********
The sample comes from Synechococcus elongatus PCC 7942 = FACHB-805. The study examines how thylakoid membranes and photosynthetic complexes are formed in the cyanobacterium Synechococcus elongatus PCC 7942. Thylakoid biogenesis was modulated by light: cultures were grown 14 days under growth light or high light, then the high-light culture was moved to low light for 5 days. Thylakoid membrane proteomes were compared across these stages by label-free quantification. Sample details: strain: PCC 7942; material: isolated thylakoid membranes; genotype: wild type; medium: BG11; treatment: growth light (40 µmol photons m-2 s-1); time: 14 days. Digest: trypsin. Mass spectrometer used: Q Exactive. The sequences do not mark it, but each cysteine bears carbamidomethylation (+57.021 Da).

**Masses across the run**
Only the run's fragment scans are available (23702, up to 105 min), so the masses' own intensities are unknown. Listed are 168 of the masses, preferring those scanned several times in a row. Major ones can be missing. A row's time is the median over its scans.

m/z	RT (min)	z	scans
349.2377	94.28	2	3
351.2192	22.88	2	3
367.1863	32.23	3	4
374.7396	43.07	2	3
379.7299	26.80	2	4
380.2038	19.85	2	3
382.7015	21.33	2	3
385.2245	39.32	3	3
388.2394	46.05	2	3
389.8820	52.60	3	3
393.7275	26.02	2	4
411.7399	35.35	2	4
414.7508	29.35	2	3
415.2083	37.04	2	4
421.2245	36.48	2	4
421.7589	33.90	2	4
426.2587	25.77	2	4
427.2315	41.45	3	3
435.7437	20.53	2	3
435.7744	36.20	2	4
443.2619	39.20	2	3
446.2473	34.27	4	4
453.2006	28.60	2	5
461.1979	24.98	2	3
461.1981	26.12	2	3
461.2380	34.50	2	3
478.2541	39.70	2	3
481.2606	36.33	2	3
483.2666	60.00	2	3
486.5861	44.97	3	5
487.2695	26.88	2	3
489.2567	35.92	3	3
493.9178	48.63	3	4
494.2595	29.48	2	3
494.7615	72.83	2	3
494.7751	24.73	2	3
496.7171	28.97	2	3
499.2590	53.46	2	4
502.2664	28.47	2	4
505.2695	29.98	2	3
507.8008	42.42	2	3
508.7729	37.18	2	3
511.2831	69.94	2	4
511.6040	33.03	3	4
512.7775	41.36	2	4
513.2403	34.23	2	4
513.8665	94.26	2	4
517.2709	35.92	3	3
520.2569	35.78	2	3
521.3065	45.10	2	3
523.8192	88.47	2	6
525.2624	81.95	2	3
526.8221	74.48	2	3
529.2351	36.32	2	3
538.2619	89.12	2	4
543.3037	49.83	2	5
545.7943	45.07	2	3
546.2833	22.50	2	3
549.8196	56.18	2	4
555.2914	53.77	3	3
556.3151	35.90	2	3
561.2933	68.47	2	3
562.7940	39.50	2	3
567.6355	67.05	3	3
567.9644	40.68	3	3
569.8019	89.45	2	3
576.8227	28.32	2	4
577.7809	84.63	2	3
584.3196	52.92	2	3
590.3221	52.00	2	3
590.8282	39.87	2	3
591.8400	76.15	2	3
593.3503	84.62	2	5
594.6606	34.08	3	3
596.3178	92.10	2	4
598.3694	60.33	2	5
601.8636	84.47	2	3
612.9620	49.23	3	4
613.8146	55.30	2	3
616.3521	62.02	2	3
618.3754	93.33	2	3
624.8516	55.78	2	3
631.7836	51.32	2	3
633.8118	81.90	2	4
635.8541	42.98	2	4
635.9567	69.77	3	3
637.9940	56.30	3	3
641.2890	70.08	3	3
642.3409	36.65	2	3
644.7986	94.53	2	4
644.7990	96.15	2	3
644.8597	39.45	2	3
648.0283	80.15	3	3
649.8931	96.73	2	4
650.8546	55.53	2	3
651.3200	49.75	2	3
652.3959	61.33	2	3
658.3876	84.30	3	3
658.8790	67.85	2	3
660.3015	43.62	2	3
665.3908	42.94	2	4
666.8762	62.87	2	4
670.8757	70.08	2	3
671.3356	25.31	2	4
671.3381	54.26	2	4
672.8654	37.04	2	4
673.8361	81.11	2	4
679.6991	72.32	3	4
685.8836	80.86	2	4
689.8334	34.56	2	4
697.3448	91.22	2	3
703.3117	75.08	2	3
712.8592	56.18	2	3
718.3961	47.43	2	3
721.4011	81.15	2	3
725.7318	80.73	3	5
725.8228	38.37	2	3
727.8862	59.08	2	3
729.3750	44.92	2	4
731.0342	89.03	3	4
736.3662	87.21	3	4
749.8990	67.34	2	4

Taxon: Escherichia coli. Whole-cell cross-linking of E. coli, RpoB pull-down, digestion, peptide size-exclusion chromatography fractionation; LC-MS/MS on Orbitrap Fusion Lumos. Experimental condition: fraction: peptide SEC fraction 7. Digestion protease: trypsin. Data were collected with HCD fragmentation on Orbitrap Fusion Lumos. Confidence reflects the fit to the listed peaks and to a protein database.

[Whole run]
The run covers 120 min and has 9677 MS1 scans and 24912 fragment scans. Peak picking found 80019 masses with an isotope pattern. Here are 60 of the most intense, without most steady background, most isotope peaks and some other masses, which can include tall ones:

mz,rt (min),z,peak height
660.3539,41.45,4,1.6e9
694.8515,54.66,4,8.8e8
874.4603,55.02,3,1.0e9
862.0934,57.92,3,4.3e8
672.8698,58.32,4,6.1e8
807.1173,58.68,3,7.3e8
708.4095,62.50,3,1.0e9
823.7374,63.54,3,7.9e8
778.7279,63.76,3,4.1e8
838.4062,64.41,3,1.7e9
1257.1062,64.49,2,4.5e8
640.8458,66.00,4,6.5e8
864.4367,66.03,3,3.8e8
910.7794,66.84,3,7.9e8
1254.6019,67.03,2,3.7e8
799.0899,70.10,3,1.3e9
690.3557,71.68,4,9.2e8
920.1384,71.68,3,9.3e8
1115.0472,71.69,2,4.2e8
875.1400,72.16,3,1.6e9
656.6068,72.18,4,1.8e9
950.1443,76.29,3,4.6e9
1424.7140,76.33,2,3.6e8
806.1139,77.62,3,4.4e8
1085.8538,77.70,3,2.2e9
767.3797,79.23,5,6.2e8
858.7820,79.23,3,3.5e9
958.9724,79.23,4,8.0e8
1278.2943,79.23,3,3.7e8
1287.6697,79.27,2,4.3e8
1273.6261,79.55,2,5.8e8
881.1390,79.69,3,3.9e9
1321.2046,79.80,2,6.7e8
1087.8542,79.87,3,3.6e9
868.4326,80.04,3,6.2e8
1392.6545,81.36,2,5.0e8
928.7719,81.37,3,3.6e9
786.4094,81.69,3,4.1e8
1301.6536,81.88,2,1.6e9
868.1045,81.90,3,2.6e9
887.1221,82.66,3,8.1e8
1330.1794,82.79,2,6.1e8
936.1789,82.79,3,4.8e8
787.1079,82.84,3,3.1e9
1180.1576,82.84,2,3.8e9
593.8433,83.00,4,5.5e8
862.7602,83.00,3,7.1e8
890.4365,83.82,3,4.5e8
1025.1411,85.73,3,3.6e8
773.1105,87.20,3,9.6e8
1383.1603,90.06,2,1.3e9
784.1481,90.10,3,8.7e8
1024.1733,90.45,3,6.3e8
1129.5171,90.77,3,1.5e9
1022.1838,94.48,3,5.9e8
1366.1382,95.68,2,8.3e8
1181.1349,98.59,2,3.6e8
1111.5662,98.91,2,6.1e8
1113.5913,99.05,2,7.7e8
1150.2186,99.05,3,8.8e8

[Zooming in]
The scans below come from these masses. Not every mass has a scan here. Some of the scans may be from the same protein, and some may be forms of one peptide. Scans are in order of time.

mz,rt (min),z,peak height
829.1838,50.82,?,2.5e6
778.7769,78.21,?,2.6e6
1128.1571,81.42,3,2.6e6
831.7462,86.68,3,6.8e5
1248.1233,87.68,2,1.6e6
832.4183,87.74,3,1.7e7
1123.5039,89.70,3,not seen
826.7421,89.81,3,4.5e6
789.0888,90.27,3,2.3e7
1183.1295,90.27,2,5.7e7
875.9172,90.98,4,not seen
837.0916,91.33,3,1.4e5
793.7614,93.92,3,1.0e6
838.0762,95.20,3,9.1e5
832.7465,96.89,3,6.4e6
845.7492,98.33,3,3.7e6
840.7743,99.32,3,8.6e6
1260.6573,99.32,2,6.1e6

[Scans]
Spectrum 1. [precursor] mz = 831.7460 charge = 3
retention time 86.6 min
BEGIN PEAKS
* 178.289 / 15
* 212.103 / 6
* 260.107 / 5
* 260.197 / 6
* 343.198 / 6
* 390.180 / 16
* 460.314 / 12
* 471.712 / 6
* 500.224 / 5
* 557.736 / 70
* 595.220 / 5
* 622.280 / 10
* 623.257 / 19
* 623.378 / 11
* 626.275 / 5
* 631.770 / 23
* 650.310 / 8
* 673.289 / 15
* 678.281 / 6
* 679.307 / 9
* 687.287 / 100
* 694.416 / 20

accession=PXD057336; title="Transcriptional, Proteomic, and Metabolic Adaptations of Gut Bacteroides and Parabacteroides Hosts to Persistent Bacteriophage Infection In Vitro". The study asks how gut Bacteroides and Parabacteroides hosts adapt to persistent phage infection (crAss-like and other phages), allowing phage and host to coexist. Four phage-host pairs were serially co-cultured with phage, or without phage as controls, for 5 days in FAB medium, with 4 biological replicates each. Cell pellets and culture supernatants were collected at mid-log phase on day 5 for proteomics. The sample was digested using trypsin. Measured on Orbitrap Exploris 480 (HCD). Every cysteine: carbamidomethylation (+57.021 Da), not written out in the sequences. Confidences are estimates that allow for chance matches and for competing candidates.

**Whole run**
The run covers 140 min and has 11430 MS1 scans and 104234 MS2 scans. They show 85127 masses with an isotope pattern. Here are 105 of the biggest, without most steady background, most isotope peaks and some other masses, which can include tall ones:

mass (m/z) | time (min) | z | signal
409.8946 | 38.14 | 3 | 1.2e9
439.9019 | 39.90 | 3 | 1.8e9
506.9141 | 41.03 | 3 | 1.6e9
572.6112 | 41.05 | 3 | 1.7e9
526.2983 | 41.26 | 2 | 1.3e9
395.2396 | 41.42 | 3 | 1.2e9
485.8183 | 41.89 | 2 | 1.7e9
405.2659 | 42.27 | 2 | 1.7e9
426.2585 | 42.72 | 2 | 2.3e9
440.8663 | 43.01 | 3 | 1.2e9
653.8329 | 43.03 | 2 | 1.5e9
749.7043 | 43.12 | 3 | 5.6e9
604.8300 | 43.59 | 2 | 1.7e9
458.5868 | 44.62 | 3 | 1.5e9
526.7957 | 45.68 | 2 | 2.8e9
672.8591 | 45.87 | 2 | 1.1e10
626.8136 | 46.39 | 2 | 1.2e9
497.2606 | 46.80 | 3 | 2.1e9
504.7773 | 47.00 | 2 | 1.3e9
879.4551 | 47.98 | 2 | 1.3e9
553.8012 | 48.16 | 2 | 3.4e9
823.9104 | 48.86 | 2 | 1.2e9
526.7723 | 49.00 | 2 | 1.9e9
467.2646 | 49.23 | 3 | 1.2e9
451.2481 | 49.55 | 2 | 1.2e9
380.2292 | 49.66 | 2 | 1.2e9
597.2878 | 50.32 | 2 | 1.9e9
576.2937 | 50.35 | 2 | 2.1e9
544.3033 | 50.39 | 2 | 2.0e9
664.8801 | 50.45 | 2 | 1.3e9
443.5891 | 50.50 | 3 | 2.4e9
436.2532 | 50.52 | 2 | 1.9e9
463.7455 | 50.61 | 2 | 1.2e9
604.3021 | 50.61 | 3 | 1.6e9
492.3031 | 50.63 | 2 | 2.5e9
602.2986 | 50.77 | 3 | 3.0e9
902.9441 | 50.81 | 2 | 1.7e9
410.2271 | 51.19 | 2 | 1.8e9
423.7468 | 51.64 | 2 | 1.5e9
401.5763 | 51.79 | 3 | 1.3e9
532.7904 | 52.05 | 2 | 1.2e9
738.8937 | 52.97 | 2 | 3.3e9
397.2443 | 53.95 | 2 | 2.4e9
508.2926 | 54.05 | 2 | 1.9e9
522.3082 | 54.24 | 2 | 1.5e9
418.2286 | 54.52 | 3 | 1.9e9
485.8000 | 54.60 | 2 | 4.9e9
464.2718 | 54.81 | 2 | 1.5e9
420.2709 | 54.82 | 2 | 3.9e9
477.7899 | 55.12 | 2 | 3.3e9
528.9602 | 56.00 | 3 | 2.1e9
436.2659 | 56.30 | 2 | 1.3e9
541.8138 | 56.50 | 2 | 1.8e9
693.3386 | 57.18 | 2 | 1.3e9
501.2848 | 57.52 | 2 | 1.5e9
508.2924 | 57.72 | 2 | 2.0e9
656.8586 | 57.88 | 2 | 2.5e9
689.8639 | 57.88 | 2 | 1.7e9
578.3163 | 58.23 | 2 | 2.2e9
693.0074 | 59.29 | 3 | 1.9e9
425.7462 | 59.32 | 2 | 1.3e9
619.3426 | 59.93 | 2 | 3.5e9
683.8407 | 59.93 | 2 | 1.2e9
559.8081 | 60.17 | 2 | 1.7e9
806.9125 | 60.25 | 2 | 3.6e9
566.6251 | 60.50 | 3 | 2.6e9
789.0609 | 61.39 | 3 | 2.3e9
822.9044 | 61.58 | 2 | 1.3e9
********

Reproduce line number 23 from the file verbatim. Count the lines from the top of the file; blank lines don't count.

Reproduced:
435.7437	20.53	2	3